3-Acetylpyridine, an antagonistic agent of nicotinic acid, was given to suckling rats from 6 days of age. Rats were killed at 6, 9, 12, 15, 18, 21, 24, 27 and 30 days of age respectively, and their brains were analyzed for several biochemical parameters of brain growth and myelin-ation for comparison with those of pair-fed and ad libitum control rats. Results of DNA, RNA and protein content measurements in the brain of rats which had received 3-acetylpyridine and of pair-fed control suggested a retardation of about one week in brain growth and development compared to ad libitum control with most striking differences noted at 12 days of age. At 30 days of age, rats which had received 3-acetylpyridine showed lower values in yield of myelin, content of cerebroside and specific activity of 2', 3'-cyclic nucleotide-3-phosphohydrolase, when compared with pair-fed and ad libitum controls. These results indicate that under-nourishment due to restricted food intake during brain growth-spurt results in retardation of brain development to some extent. They also suggest that nicotinic acid plays an important role in myelination associated with synthesis of cerebroside which contains high levels of long-chain fatty acid.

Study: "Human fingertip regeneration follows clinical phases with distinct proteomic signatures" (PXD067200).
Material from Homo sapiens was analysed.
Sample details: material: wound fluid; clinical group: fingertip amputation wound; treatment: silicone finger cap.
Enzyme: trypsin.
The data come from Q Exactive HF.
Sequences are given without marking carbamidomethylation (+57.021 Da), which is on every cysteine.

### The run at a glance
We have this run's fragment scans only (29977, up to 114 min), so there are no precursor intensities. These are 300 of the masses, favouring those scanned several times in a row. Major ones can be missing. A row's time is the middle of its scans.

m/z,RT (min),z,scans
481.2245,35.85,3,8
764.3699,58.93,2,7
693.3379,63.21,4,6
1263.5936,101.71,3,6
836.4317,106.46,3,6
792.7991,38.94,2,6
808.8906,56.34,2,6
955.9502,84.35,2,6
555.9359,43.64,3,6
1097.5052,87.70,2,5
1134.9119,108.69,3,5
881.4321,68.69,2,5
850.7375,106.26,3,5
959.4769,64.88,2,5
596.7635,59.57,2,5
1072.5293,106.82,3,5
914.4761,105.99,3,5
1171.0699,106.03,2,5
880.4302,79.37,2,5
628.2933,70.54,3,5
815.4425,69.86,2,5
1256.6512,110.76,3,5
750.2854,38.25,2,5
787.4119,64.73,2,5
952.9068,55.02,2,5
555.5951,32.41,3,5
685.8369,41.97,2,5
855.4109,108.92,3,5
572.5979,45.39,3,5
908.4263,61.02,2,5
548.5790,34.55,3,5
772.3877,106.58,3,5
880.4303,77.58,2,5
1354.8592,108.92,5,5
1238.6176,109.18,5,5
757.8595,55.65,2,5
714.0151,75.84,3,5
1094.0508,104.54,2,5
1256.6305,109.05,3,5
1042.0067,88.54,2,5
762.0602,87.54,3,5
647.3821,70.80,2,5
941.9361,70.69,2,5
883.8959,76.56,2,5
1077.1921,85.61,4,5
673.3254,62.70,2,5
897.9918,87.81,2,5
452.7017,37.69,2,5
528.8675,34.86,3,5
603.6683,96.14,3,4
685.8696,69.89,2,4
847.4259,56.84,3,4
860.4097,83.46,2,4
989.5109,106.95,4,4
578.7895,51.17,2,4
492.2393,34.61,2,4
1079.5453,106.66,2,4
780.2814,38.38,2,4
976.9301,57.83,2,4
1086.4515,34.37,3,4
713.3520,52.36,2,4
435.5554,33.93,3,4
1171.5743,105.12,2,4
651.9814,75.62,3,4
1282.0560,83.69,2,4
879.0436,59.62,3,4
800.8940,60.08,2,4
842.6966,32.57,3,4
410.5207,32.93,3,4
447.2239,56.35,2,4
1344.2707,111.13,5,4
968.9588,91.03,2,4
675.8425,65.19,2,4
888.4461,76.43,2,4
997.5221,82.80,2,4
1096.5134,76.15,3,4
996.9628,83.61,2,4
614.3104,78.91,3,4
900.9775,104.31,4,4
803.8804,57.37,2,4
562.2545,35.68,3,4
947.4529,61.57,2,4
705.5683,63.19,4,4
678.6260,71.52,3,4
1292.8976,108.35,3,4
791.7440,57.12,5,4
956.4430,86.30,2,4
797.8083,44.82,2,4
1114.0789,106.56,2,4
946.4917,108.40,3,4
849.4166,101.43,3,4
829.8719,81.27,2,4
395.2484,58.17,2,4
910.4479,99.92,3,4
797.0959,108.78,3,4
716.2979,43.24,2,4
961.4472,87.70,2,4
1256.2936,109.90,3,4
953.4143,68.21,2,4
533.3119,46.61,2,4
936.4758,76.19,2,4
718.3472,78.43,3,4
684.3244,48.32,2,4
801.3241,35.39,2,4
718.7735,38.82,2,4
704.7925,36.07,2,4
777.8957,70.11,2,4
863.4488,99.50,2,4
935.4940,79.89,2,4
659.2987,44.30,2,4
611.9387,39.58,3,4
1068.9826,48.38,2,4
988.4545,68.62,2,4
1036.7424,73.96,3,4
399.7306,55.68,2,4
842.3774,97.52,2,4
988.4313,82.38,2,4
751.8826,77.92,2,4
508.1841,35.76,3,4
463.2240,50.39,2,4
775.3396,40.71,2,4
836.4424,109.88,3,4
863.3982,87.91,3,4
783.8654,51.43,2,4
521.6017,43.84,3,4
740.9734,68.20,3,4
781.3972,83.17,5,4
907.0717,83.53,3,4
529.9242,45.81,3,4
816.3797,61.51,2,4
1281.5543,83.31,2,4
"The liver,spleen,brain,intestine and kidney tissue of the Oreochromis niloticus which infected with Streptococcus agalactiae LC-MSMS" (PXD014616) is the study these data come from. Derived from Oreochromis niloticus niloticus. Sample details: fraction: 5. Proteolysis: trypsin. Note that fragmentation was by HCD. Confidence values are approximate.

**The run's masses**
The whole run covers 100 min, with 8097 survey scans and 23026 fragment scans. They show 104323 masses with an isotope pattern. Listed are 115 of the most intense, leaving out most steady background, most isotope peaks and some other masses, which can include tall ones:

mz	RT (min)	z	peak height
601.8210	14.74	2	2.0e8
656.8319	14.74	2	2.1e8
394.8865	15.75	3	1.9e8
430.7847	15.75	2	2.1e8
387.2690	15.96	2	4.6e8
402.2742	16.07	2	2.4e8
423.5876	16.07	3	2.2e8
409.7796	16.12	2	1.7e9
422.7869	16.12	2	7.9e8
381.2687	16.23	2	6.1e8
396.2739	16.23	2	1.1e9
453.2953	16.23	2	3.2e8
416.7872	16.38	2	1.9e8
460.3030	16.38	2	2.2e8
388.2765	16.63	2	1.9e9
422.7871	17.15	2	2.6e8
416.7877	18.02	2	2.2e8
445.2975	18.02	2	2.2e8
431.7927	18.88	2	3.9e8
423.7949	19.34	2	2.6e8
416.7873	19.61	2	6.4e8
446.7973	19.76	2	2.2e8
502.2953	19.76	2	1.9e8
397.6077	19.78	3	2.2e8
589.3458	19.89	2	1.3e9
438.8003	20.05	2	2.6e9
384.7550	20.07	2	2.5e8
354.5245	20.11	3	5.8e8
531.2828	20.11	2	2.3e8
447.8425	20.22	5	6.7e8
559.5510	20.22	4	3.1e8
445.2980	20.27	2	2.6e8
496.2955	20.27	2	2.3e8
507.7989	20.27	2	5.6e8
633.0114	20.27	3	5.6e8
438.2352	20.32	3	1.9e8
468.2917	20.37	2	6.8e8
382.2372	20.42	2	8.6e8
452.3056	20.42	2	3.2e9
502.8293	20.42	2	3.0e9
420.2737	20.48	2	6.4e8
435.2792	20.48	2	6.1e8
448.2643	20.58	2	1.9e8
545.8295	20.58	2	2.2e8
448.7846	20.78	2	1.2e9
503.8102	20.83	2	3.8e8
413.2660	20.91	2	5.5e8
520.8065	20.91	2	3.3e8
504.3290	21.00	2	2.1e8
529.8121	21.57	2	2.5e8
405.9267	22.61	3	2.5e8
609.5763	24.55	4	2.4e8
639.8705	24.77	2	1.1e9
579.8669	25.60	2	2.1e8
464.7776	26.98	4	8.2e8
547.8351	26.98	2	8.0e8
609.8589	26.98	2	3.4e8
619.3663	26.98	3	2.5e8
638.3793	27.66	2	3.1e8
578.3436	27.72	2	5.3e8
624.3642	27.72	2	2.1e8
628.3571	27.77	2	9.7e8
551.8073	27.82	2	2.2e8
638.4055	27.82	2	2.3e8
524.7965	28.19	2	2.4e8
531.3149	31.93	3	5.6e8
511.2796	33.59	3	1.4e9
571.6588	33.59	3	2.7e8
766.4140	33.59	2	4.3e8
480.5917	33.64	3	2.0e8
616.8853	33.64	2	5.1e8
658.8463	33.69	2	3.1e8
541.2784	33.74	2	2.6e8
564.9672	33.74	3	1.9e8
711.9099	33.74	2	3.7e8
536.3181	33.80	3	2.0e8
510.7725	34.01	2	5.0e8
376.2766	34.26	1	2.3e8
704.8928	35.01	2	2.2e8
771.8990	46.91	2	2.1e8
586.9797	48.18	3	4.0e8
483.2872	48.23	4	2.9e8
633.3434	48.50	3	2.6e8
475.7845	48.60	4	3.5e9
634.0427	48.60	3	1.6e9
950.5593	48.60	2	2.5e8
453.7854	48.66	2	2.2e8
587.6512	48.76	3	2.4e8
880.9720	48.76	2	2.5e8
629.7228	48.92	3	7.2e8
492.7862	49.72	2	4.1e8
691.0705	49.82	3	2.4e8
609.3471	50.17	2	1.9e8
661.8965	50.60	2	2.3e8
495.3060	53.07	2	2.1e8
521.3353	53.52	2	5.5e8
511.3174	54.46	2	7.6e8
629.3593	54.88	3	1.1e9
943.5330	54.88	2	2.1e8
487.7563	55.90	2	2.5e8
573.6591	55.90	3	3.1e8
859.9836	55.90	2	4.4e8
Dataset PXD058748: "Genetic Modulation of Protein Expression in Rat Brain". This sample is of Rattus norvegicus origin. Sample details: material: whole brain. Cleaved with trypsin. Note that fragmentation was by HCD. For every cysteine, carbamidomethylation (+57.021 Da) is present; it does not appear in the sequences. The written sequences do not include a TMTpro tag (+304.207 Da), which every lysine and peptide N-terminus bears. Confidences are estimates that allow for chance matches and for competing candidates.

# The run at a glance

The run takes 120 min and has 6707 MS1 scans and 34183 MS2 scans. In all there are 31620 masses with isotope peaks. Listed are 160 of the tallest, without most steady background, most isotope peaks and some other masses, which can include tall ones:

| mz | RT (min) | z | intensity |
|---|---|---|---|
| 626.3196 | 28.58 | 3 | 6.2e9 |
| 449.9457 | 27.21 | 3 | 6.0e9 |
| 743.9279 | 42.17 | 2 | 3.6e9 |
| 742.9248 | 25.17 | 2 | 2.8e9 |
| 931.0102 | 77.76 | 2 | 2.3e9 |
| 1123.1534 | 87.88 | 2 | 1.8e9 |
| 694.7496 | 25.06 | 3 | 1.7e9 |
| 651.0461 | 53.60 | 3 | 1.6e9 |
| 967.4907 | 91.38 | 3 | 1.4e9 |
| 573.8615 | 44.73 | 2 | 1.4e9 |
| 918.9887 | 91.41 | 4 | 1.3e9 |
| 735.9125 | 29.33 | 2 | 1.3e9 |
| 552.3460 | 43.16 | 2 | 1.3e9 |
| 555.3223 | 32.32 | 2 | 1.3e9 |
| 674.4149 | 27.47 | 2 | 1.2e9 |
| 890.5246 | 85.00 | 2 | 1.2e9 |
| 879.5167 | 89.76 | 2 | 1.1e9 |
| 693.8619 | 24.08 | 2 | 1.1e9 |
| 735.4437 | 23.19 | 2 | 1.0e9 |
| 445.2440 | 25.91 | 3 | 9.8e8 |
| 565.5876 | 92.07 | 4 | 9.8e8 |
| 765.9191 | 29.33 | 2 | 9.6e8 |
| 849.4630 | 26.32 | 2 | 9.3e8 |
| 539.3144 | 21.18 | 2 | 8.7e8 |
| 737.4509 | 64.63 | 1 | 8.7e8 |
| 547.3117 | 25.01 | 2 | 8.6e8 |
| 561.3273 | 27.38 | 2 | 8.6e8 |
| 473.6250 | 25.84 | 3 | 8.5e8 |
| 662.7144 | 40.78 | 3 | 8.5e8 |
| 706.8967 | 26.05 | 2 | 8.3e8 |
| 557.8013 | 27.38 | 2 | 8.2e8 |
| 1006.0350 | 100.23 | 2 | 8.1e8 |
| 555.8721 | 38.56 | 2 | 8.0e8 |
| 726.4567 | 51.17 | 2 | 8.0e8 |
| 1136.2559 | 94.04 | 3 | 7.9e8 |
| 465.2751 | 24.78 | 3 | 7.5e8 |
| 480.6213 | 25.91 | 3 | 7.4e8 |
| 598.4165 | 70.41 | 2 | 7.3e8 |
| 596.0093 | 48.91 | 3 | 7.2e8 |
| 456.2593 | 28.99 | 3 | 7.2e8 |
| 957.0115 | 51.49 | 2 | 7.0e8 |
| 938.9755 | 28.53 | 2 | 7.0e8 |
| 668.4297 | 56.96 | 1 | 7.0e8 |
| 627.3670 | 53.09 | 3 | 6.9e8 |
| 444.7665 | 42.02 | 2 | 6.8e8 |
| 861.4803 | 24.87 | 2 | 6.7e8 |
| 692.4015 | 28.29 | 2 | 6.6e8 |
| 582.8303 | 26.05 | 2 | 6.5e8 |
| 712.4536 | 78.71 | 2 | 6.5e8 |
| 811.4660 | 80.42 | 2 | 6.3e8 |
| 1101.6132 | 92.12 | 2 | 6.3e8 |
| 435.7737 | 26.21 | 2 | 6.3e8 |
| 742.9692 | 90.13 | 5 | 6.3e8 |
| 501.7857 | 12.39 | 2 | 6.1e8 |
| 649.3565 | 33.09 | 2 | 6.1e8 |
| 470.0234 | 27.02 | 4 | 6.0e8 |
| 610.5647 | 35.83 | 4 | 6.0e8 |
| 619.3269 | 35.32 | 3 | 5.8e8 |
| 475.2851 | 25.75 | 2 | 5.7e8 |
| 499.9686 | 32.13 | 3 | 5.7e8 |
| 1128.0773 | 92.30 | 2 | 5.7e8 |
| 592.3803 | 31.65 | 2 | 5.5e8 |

The changes of the transmural electrical potential difference (ΔPD) evoked by infusion of glucose, maltose . and sucrose and the disaccharidase activities in the everted intestine were studied in diabetic rats. After the induction of diabetes by streptozotocin, ΔPDs evoked by sugars and the enzyme activities were observed in the jejunum and ileum. ΔPDs evoked by glucose, maltose and sucrose markedly increased both in the jejunum and ileum of diabetic rats. The Kt values for these sugars in diabetic rats were the same as those of control rats. The Vmax values were significantly increased in the ileum of diabetic rats. Maltase and sucrase activities in the ileum increased in diabetic rats. Highly significant linear correlations were found between the ΔPDs evoked by glucose and the ΔPDs evoked by maltose or sucrose both in the jejunum and ileum of control and diabetic rats. However, ΔPDs evoked by maltose and sucrose did not correlate with maltase and sucrase activities in the jejunum. In the ileum, ΔPDs evoked by sucrose correlated with the sucrase activity which was very low. These results suggest that the increase of transport of glucose derived from disaccharides in the diabetes induced by streptozotocin is mainly due to the increased activity of the glucose transport system, but not due to the increase of disaccharidase activities.